The final 25% (so far it's Asians, Surprisingly Goods, and Dance Team) are the 'maybe nots'. Where the questions is 'should you stand in the front row?' and the answer is maybe not. Included in this group are people with no rhythm, people who think they are excellent dancers but aren't, and creepy guys. (Actually, there are only two guys in the class that I have ever seen, and neither one is creepy.) This is epitomized by a girl (woman?) I have dubbed Tennis Barbie because the first few times I saw her she was wearing a tennis skirt (think Justine Henin not Billie Jean King). She is quite tall and blonde, though not quite of Barbie proportions. She is very enthusiastic, and likes to add lots of ... extras, usually with unfortunate results. There is a lot of bouncing, and no shortage of enthusiasm, and for that I say, hat's off. Zumba your socks off.

One funny last story. Several weeks ago, as I walked in a woman was talking to the instructor before class. The instructor said "don't worry, just relax. it will be easy!" and I figured the woman was nervous about her first Zumba class. I noticed her because she looked familiar, and soon I realized that she is the Brazilian girlfriend of a graduate student I know. So, I watched her a couple of times and she was amazing. I mean, not only was her choreography perfect, but she was even adding her own little elements, all of which were great. So I thought - what on earth? How can this be her first class? I mean, it could be correctly argued that a Brazilian might have a leg up (haha) given their musical heritage, but still. The 'salsa' song in Zumba bears very little resemblance to actually dancing salsa. So, as I am paying more attention to her, I am increasingly distressed about my own poor skills. And then, all of a sudden, the teacher calls a bunch of students up onto the stage - including the brazilian! HA! Turns out she is a total regular, and what she was nervous about was doing it onstage in front of everyone. Phew.

Anyway, if you want to get exercise and laugh, go to Zumba! I can almost promise you won't be sorry.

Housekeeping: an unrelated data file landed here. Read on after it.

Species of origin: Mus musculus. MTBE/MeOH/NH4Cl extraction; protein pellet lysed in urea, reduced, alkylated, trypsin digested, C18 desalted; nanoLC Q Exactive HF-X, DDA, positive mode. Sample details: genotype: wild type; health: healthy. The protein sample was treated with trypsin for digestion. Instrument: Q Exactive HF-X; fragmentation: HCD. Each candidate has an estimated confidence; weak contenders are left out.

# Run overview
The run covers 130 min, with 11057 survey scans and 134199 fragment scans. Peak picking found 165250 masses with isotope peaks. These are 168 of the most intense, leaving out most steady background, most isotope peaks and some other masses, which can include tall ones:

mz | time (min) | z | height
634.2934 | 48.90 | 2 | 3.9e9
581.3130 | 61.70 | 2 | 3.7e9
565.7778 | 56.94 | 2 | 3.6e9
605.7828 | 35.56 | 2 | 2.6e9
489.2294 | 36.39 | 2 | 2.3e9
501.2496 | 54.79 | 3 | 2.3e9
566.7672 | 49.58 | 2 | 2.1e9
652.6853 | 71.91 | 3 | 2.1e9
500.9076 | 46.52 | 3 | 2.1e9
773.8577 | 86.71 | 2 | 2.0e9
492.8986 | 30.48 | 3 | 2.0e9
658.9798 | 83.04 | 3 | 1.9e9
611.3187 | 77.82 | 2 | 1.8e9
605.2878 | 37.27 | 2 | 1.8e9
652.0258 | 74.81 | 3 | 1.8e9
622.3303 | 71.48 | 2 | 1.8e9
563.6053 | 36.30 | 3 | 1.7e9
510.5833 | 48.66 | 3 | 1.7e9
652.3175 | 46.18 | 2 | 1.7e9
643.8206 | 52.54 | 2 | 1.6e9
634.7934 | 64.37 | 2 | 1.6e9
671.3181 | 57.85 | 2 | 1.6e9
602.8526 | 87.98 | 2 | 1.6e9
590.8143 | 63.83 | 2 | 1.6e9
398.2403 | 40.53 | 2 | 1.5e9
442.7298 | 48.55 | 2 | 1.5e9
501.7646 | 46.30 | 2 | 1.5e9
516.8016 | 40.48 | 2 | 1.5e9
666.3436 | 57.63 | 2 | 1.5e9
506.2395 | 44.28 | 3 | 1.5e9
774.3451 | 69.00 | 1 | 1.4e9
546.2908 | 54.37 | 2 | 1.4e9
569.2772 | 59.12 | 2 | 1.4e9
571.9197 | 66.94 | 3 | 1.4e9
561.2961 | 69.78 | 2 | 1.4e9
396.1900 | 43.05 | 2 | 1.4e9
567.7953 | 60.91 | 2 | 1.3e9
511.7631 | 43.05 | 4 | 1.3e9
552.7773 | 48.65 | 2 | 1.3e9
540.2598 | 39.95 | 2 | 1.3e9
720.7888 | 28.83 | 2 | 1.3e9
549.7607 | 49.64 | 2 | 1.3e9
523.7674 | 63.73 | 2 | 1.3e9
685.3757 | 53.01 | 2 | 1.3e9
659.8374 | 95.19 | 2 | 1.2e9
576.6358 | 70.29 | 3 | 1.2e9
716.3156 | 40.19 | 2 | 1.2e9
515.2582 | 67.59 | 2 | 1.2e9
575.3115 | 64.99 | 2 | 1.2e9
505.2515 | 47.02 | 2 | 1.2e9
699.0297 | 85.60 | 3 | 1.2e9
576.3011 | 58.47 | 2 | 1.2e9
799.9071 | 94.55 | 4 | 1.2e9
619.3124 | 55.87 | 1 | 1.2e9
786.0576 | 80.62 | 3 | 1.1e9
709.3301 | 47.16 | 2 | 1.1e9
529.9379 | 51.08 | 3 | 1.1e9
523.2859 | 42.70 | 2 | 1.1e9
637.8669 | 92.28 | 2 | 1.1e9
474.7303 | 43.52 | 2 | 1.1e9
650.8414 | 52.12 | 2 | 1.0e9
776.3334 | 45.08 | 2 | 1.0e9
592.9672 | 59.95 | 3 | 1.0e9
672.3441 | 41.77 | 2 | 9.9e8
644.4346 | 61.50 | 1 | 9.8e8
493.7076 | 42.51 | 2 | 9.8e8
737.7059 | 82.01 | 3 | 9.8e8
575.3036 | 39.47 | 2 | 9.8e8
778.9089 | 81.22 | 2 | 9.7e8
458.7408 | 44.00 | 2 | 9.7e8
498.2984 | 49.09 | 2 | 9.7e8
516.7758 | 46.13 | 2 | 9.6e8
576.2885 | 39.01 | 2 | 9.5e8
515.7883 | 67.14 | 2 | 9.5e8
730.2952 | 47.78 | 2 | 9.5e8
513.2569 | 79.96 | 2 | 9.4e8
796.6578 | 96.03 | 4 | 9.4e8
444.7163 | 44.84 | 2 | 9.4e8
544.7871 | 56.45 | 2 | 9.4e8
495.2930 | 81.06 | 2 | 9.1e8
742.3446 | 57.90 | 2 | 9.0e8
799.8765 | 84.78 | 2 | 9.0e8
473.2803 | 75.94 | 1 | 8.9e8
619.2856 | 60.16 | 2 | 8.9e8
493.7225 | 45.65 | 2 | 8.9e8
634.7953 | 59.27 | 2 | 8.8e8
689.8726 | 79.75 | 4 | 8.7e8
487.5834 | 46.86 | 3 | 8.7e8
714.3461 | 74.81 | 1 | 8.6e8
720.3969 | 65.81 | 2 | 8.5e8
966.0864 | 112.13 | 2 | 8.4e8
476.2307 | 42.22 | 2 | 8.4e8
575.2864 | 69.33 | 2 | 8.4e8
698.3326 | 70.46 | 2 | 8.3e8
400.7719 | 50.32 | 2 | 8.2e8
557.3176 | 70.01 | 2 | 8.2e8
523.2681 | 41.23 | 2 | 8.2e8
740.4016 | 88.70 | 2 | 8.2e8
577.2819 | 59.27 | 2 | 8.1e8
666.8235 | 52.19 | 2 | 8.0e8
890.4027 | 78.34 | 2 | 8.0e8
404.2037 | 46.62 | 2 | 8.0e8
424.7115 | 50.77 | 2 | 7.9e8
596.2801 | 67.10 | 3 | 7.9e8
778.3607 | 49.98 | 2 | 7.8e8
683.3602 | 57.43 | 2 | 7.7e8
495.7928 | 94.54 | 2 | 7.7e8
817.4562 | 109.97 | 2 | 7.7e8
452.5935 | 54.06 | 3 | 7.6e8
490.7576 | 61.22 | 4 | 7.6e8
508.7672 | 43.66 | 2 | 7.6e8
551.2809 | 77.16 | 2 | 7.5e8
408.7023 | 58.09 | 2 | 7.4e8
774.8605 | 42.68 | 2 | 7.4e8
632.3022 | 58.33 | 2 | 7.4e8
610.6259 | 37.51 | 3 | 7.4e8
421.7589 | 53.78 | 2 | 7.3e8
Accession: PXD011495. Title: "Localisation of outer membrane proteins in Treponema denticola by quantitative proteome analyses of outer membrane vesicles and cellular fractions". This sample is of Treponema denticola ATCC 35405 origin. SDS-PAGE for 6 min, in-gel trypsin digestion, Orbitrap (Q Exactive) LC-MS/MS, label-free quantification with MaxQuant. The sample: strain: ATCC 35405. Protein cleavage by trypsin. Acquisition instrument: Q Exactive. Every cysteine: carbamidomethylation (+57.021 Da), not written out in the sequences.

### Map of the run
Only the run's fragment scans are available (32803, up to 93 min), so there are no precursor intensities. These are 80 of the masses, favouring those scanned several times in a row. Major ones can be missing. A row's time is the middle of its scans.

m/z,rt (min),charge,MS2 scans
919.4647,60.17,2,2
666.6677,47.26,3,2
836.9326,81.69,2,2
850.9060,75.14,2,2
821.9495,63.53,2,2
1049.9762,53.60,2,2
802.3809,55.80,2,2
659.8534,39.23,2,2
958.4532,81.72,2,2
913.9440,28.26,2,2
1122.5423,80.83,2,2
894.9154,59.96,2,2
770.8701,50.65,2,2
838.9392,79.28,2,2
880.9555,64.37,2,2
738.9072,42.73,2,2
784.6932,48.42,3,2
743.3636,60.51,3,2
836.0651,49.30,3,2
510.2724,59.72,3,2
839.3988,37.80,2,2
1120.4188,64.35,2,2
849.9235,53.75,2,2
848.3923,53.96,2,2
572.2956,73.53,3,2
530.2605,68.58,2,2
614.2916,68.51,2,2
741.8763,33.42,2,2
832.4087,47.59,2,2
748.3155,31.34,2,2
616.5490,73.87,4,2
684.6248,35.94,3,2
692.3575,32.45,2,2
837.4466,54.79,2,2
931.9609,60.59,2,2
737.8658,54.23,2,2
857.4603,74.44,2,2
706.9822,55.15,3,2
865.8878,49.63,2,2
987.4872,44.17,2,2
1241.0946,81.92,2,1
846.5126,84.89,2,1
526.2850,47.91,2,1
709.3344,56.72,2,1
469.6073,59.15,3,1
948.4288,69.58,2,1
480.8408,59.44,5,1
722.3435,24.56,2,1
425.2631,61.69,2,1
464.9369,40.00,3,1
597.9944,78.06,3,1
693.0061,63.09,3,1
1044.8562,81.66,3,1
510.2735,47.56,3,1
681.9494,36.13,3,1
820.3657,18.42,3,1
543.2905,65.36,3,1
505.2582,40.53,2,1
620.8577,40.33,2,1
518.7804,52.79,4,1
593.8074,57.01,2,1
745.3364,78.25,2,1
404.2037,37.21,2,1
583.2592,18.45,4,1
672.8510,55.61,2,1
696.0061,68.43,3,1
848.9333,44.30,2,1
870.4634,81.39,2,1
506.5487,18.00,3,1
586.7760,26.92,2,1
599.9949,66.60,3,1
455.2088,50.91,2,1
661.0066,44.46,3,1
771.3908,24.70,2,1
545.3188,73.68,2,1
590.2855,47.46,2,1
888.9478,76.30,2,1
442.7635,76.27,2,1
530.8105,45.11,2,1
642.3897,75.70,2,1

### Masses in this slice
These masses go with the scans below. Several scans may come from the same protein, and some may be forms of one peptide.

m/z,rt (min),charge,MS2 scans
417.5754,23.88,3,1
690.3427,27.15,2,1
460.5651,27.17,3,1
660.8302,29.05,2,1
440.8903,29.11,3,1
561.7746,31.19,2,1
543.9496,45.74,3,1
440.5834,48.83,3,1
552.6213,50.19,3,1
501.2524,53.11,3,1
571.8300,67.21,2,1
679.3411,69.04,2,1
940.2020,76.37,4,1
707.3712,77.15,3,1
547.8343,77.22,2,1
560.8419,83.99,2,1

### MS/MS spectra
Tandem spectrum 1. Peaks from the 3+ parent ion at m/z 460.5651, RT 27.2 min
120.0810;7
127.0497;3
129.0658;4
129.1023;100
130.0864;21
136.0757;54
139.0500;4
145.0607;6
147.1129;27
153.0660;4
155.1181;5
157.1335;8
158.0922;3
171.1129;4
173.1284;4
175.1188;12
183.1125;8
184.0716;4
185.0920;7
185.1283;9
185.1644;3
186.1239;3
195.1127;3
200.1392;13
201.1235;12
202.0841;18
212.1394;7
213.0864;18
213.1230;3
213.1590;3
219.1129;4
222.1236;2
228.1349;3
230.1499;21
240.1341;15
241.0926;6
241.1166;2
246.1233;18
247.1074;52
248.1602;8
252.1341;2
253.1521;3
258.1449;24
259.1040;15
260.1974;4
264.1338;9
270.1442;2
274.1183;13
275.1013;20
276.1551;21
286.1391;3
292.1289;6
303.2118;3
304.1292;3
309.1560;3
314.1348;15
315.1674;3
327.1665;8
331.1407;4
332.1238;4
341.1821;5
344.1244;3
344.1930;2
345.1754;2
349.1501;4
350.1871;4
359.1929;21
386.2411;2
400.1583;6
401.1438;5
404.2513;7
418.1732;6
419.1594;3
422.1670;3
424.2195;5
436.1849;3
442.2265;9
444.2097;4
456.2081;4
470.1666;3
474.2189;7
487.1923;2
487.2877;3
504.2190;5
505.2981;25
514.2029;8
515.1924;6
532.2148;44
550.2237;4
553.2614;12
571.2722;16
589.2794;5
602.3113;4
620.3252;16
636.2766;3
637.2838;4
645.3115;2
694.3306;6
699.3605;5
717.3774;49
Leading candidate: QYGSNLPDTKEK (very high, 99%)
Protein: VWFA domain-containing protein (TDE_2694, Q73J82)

Monday, May 17, 2010


it doesn't get much more random than that

When we still lived in Boston, Mr. Lizard knew a guy named Jim. They had met at MIT (Mr. Lizard is a clever lizard) and then ran together. He was very, very weird. This was sort of a theme for the people that Mr. Lizard knew at MIT, as I know since I lived with FIVE of them upon my arrival in Boston a million years ago. Anyway, this guy was particularly unusual. It was accentuated by the fact that he had 1.5 front teeth, but he refused to get it fixed. He said this was because he knew exactly what was involved, and how precise they had to be, and how easy it would be to screw it up. Um...similar arguments could be made against almost anything surgical, yet somehow we trust, you know, professionals.

Fast forward, and somehow Jim also ended up in Madison. I saw him in a campus deli many years ago. He was with a girl, which was surprising, who was cute, even more surprising. He was still running, and tried to get Mr. Lizard to join a track club. We were astonished to hear they got married, as she seemed kind of normal - heavy on the kind of, since she was marrying this guy. Anyway, at some point he got a new tooth, they got married, and decided to stay in Madison.

They used to live in a town south of Madison, and he would run to and from campus. This is not a short nor a scenic run. Occasionally, I would be driving down the road and Jim would run by with his backpack on, looking weird and headed home. We never talked to them on purpose. But somehow (I blame facebook) we got invited to their housewarming party. They have bought a house about a mile from ours. So, we packed up Baby Liz in her stroller, and El Segundo in his backpack, figuring we could go, snoop, be nice, and use the kids as our excuse for an early exit.

The party was suitably unusual, though had the trappings of a normal party. When I said the obligatory "this is a nice place you've got!" Jim said, in the very formal tone in which he speaks about everything, "Well I appreciate your saying that. We think it is a very solid house. Well built." In fact, I think he actually bought the house mostly because it would not fall down. What an exciting reason!

I went into the living room to see about getting some much requested cake for Baby Liz (until she discovered it was carrot cake at which point she immediately shifted her focus to the cookies nearby). These two very blond EXTREMELY friendly women stood up, and introduced themselves as the 'hosts'. What on earth?! I found out later that they were the realtors, but at the time I was nothing but baffled. Why are their hosts? Especially when there are only 20 or so people? I think I am going to have 'hosts' at my next party just to give it more cache. In any case, they definitely did not look like all the other guests. With a husband in physics and a wife in psychiatry you end up with quite a cast of characters.